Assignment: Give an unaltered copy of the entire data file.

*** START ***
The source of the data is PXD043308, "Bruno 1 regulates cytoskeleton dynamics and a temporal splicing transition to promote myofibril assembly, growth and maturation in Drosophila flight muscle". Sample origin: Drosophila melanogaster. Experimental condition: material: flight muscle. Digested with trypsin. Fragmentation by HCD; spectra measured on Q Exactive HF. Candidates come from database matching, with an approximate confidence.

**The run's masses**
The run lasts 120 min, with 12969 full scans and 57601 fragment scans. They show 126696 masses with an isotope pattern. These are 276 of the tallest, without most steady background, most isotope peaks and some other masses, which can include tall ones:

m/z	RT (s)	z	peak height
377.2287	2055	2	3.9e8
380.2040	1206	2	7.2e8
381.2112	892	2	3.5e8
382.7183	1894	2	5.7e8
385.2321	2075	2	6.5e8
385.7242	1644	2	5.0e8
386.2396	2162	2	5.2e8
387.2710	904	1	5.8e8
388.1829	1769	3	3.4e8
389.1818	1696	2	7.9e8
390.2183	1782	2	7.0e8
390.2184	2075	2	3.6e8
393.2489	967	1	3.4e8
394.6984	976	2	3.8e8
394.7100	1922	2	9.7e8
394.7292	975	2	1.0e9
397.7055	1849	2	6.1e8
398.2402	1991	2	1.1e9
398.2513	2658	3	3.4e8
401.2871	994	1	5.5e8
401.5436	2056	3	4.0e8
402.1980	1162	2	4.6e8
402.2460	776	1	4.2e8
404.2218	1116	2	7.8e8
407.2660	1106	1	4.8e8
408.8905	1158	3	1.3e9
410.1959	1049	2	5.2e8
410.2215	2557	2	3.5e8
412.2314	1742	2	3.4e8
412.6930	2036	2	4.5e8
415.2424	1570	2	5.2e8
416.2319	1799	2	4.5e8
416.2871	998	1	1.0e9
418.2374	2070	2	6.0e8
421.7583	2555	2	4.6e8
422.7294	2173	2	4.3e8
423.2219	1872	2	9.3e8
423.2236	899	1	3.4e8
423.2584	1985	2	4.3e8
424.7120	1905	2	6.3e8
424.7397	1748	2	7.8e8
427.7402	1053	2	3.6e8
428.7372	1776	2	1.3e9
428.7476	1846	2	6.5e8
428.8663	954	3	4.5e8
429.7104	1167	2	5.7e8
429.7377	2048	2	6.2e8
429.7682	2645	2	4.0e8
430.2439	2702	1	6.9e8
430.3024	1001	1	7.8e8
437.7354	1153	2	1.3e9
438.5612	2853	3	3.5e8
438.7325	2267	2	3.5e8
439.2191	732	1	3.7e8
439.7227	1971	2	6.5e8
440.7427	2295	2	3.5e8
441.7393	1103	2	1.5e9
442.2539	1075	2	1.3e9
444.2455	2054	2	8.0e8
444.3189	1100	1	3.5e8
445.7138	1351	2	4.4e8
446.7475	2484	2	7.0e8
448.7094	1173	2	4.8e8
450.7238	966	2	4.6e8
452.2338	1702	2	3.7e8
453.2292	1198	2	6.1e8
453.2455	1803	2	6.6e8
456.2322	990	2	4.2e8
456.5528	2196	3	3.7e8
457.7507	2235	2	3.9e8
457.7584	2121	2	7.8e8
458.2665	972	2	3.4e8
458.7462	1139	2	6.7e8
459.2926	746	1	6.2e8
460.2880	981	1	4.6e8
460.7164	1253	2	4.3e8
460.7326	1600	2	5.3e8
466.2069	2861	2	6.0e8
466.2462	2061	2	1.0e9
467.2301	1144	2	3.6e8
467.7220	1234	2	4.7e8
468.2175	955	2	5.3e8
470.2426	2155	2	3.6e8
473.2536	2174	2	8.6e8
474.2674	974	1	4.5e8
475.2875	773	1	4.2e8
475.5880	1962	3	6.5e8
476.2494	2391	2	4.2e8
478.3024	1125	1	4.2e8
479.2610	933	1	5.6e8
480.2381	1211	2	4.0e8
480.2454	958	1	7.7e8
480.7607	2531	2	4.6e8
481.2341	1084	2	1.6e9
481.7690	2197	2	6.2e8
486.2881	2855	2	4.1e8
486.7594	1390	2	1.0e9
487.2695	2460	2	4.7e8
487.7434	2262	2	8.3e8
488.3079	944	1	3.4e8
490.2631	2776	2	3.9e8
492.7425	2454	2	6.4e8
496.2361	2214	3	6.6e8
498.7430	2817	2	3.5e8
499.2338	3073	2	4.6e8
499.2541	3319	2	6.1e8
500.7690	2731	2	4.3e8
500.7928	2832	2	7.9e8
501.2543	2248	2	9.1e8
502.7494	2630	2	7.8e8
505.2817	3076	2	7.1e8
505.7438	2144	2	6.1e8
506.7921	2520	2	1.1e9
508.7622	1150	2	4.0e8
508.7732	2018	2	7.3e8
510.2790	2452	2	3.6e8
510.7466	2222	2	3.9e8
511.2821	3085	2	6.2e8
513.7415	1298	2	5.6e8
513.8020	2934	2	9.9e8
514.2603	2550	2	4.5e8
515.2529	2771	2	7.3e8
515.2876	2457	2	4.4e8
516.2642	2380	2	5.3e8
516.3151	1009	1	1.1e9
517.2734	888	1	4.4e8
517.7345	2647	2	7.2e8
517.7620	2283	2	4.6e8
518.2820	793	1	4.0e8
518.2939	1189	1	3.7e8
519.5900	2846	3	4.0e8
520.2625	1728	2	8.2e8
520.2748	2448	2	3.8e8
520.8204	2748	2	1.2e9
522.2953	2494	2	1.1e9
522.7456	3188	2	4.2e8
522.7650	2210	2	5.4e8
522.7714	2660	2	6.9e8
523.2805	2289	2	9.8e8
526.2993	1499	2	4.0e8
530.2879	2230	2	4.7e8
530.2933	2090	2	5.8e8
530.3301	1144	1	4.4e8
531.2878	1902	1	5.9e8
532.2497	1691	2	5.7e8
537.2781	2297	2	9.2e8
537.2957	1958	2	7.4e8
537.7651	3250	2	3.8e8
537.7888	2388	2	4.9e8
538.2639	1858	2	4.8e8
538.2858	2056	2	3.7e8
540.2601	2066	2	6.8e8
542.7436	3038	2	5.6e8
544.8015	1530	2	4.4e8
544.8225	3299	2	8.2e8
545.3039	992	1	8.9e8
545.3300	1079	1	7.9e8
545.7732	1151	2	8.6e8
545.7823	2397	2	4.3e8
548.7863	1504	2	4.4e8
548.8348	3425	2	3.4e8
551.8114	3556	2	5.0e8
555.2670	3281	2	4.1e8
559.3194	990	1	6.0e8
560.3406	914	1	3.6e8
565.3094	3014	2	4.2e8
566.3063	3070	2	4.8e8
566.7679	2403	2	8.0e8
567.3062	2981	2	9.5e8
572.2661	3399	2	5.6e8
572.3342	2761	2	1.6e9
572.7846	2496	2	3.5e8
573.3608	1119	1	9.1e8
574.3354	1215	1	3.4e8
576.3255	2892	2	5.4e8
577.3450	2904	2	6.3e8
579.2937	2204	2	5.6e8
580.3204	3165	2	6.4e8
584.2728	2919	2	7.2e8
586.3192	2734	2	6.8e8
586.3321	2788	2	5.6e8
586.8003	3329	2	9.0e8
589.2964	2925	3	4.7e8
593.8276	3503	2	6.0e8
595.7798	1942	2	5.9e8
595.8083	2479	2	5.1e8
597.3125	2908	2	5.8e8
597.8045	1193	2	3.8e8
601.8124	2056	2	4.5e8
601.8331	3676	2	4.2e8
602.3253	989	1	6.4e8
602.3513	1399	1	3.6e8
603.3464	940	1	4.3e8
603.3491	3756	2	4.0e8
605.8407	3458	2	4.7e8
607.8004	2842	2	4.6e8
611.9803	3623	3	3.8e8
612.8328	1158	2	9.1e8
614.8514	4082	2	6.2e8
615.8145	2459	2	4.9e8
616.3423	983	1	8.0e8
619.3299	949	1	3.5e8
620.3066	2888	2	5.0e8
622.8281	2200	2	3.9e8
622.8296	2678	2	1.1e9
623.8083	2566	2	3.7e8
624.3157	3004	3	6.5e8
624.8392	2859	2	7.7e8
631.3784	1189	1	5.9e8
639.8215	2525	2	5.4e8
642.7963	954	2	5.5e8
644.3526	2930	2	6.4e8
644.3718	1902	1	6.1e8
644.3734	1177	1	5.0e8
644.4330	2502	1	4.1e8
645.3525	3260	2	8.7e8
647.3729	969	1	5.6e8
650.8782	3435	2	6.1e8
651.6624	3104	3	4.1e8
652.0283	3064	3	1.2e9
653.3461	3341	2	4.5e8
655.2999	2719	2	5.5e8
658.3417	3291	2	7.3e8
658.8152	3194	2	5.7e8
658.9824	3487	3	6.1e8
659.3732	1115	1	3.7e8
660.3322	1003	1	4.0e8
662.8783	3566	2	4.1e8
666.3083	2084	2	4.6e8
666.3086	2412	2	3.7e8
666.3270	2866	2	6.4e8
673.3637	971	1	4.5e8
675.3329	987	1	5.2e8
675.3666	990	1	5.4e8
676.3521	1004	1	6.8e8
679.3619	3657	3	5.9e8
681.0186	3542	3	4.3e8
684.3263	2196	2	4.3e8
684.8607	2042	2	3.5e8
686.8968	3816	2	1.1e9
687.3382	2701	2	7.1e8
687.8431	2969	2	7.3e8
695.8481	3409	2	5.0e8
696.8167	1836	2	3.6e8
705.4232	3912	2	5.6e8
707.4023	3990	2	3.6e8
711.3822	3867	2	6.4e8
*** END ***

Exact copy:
The source of the data is PXD043308, "Bruno 1 regulates cytoskeleton dynamics and a temporal splicing transition to promote myofibril assembly, growth and maturation in Drosophila flight muscle". Sample origin: Drosophila melanogaster. Experimental condition: material: flight muscle. Digested with trypsin. Fragmentation by HCD; spectra measured on Q Exactive HF. Candidates come from database matching, with an approximate confidence.

**The run's masses**
The run lasts 120 min, with 12969 full scans and 57601 fragment scans. They show 126696 masses with an isotope pattern. These are 276 of the tallest, without most steady background, most isotope peaks and some other masses, which can include tall ones:

m/z	RT (s)	z	peak height
377.2287	2055	2	3.9e8
380.2040	1206	2	7.2e8
381.2112	892	2	3.5e8
382.7183	1894	2	5.7e8
385.2321	2075	2	6.5e8
385.7242	1644	2	5.0e8
386.2396	2162	2	5.2e8
387.2710	904	1	5.8e8
388.1829	1769	3	3.4e8
389.1818	1696	2	7.9e8
390.2183	1782	2	7.0e8
390.2184	2075	2	3.6e8
393.2489	967	1	3.4e8
394.6984	976	2	3.8e8
394.7100	1922	2	9.7e8
394.7292	975	2	1.0e9
397.7055	1849	2	6.1e8
398.2402	1991	2	1.1e9
398.2513	2658	3	3.4e8
401.2871	994	1	5.5e8
401.5436	2056	3	4.0e8
402.1980	1162	2	4.6e8
402.2460	776	1	4.2e8
404.2218	1116	2	7.8e8
407.2660	1106	1	4.8e8
408.8905	1158	3	1.3e9
410.1959	1049	2	5.2e8
410.2215	2557	2	3.5e8
412.2314	1742	2	3.4e8
412.6930	2036	2	4.5e8
415.2424	1570	2	5.2e8
416.2319	1799	2	4.5e8
416.2871	998	1	1.0e9
418.2374	2070	2	6.0e8
421.7583	2555	2	4.6e8
422.7294	2173	2	4.3e8
423.2219	1872	2	9.3e8
423.2236	899	1	3.4e8
423.2584	1985	2	4.3e8
424.7120	1905	2	6.3e8
424.7397	1748	2	7.8e8
427.7402	1053	2	3.6e8
428.7372	1776	2	1.3e9
428.7476	1846	2	6.5e8
428.8663	954	3	4.5e8
429.7104	1167	2	5.7e8
429.7377	2048	2	6.2e8
429.7682	2645	2	4.0e8
430.2439	2702	1	6.9e8
430.3024	1001	1	7.8e8
437.7354	1153	2	1.3e9
438.5612	2853	3	3.5e8
438.7325	2267	2	3.5e8
439.2191	732	1	3.7e8
439.7227	1971	2	6.5e8
440.7427	2295	2	3.5e8
441.7393	1103	2	1.5e9
442.2539	1075	2	1.3e9
444.2455	2054	2	8.0e8
444.3189	1100	1	3.5e8
445.7138	1351	2	4.4e8
446.7475	2484	2	7.0e8
448.7094	1173	2	4.8e8
450.7238	966	2	4.6e8
452.2338	1702	2	3.7e8
453.2292	1198	2	6.1e8
453.2455	1803	2	6.6e8
456.2322	990	2	4.2e8
456.5528	2196	3	3.7e8
457.7507	2235	2	3.9e8
457.7584	2121	2	7.8e8
458.2665	972	2	3.4e8
458.7462	1139	2	6.7e8
459.2926	746	1	6.2e8
460.2880	981	1	4.6e8
460.7164	1253	2	4.3e8
460.7326	1600	2	5.3e8
466.2069	2861	2	6.0e8
466.2462	2061	2	1.0e9
467.2301	1144	2	3.6e8
467.7220	1234	2	4.7e8
468.2175	955	2	5.3e8
470.2426	2155	2	3.6e8
473.2536	2174	2	8.6e8
474.2674	974	1	4.5e8
475.2875	773	1	4.2e8
475.5880	1962	3	6.5e8
476.2494	2391	2	4.2e8
478.3024	1125	1	4.2e8
479.2610	933	1	5.6e8
480.2381	1211	2	4.0e8
480.2454	958	1	7.7e8
480.7607	2531	2	4.6e8
481.2341	1084	2	1.6e9
481.7690	2197	2	6.2e8
486.2881	2855	2	4.1e8
486.7594	1390	2	1.0e9
487.2695	2460	2	4.7e8
487.7434	2262	2	8.3e8
488.3079	944	1	3.4e8
490.2631	2776	2	3.9e8
492.7425	2454	2	6.4e8
496.2361	2214	3	6.6e8
498.7430	2817	2	3.5e8
499.2338	3073	2	4.6e8
499.2541	3319	2	6.1e8
500.7690	2731	2	4.3e8
500.7928	2832	2	7.9e8
501.2543	2248	2	9.1e8
502.7494	2630	2	7.8e8
505.2817	3076	2	7.1e8
505.7438	2144	2	6.1e8
506.7921	2520	2	1.1e9
508.7622	1150	2	4.0e8
508.7732	2018	2	7.3e8
510.2790	2452	2	3.6e8
510.7466	2222	2	3.9e8
511.2821	3085	2	6.2e8
513.7415	1298	2	5.6e8
513.8020	2934	2	9.9e8
514.2603	2550	2	4.5e8
515.2529	2771	2	7.3e8
515.2876	2457	2	4.4e8
516.2642	2380	2	5.3e8
516.3151	1009	1	1.1e9
517.2734	888	1	4.4e8
517.7345	2647	2	7.2e8
517.7620	2283	2	4.6e8
518.2820	793	1	4.0e8
518.2939	1189	1	3.7e8
519.5900	2846	3	4.0e8
520.2625	1728	2	8.2e8
520.2748	2448	2	3.8e8
520.8204	2748	2	1.2e9
522.2953	2494	2	1.1e9
522.7456	3188	2	4.2e8
522.7650	2210	2	5.4e8
522.7714	2660	2	6.9e8
523.2805	2289	2	9.8e8
526.2993	1499	2	4.0e8
530.2879	2230	2	4.7e8
530.2933	2090	2	5.8e8
530.3301	1144	1	4.4e8
531.2878	1902	1	5.9e8
532.2497	1691	2	5.7e8
537.2781	2297	2	9.2e8
537.2957	1958	2	7.4e8
537.7651	3250	2	3.8e8
537.7888	2388	2	4.9e8
538.2639	1858	2	4.8e8
538.2858	2056	2	3.7e8
540.2601	2066	2	6.8e8
542.7436	3038	2	5.6e8
544.8015	1530	2	4.4e8
544.8225	3299	2	8.2e8
545.3039	992	1	8.9e8
545.3300	1079	1	7.9e8
545.7732	1151	2	8.6e8
545.7823	2397	2	4.3e8
548.7863	1504	2	4.4e8
548.8348	3425	2	3.4e8
551.8114	3556	2	5.0e8
555.2670	3281	2	4.1e8
559.3194	990	1	6.0e8
560.3406	914	1	3.6e8
565.3094	3014	2	4.2e8
566.3063	3070	2	4.8e8
566.7679	2403	2	8.0e8
567.3062	2981	2	9.5e8
572.2661	3399	2	5.6e8
572.3342	2761	2	1.6e9
572.7846	2496	2	3.5e8
573.3608	1119	1	9.1e8
574.3354	1215	1	3.4e8
576.3255	2892	2	5.4e8
577.3450	2904	2	6.3e8
579.2937	2204	2	5.6e8
580.3204	3165	2	6.4e8
584.2728	2919	2	7.2e8
586.3192	2734	2	6.8e8
586.3321	2788	2	5.6e8
586.8003	3329	2	9.0e8
589.2964	2925	3	4.7e8
593.8276	3503	2	6.0e8
595.7798	1942	2	5.9e8
595.8083	2479	2	5.1e8
597.3125	2908	2	5.8e8
597.8045	1193	2	3.8e8
601.8124	2056	2	4.5e8
601.8331	3676	2	4.2e8
602.3253	989	1	6.4e8
602.3513	1399	1	3.6e8
603.3464	940	1	4.3e8
603.3491	3756	2	4.0e8
605.8407	3458	2	4.7e8
607.8004	2842	2	4.6e8
611.9803	3623	3	3.8e8
612.8328	1158	2	9.1e8
614.8514	4082	2	6.2e8
615.8145	2459	2	4.9e8
616.3423	983	1	8.0e8
619.3299	949	1	3.5e8
620.3066	2888	2	5.0e8
622.8281	2200	2	3.9e8
622.8296	2678	2	1.1e9
623.8083	2566	2	3.7e8
624.3157	3004	3	6.5e8
624.8392	2859	2	7.7e8
631.3784	1189	1	5.9e8
639.8215	2525	2	5.4e8
642.7963	954	2	5.5e8
644.3526	2930	2	6.4e8
644.3718	1902	1	6.1e8
644.3734	1177	1	5.0e8
644.4330	2502	1	4.1e8
645.3525	3260	2	8.7e8
647.3729	969	1	5.6e8
650.8782	3435	2	6.1e8
651.6624	3104	3	4.1e8
652.0283	3064	3	1.2e9
653.3461	3341	2	4.5e8
655.2999	2719	2	5.5e8
658.3417	3291	2	7.3e8
658.8152	3194	2	5.7e8
658.9824	3487	3	6.1e8
659.3732	1115	1	3.7e8
660.3322	1003	1	4.0e8
662.8783	3566	2	4.1e8
666.3083	2084	2	4.6e8
666.3086	2412	2	3.7e8
666.3270	2866	2	6.4e8
673.3637	971	1	4.5e8
675.3329	987	1	5.2e8
675.3666	990	1	5.4e8
676.3521	1004	1	6.8e8
679.3619	3657	3	5.9e8
681.0186	3542	3	4.3e8
684.3263	2196	2	4.3e8
684.8607	2042	2	3.5e8
686.8968	3816	2	1.1e9
687.3382	2701	2	7.1e8
687.8431	2969	2	7.3e8
695.8481	3409	2	5.0e8
696.8167	1836	2	3.6e8
705.4232	3912	2	5.6e8
707.4023	3990	2	3.6e8
711.3822	3867	2	6.4e8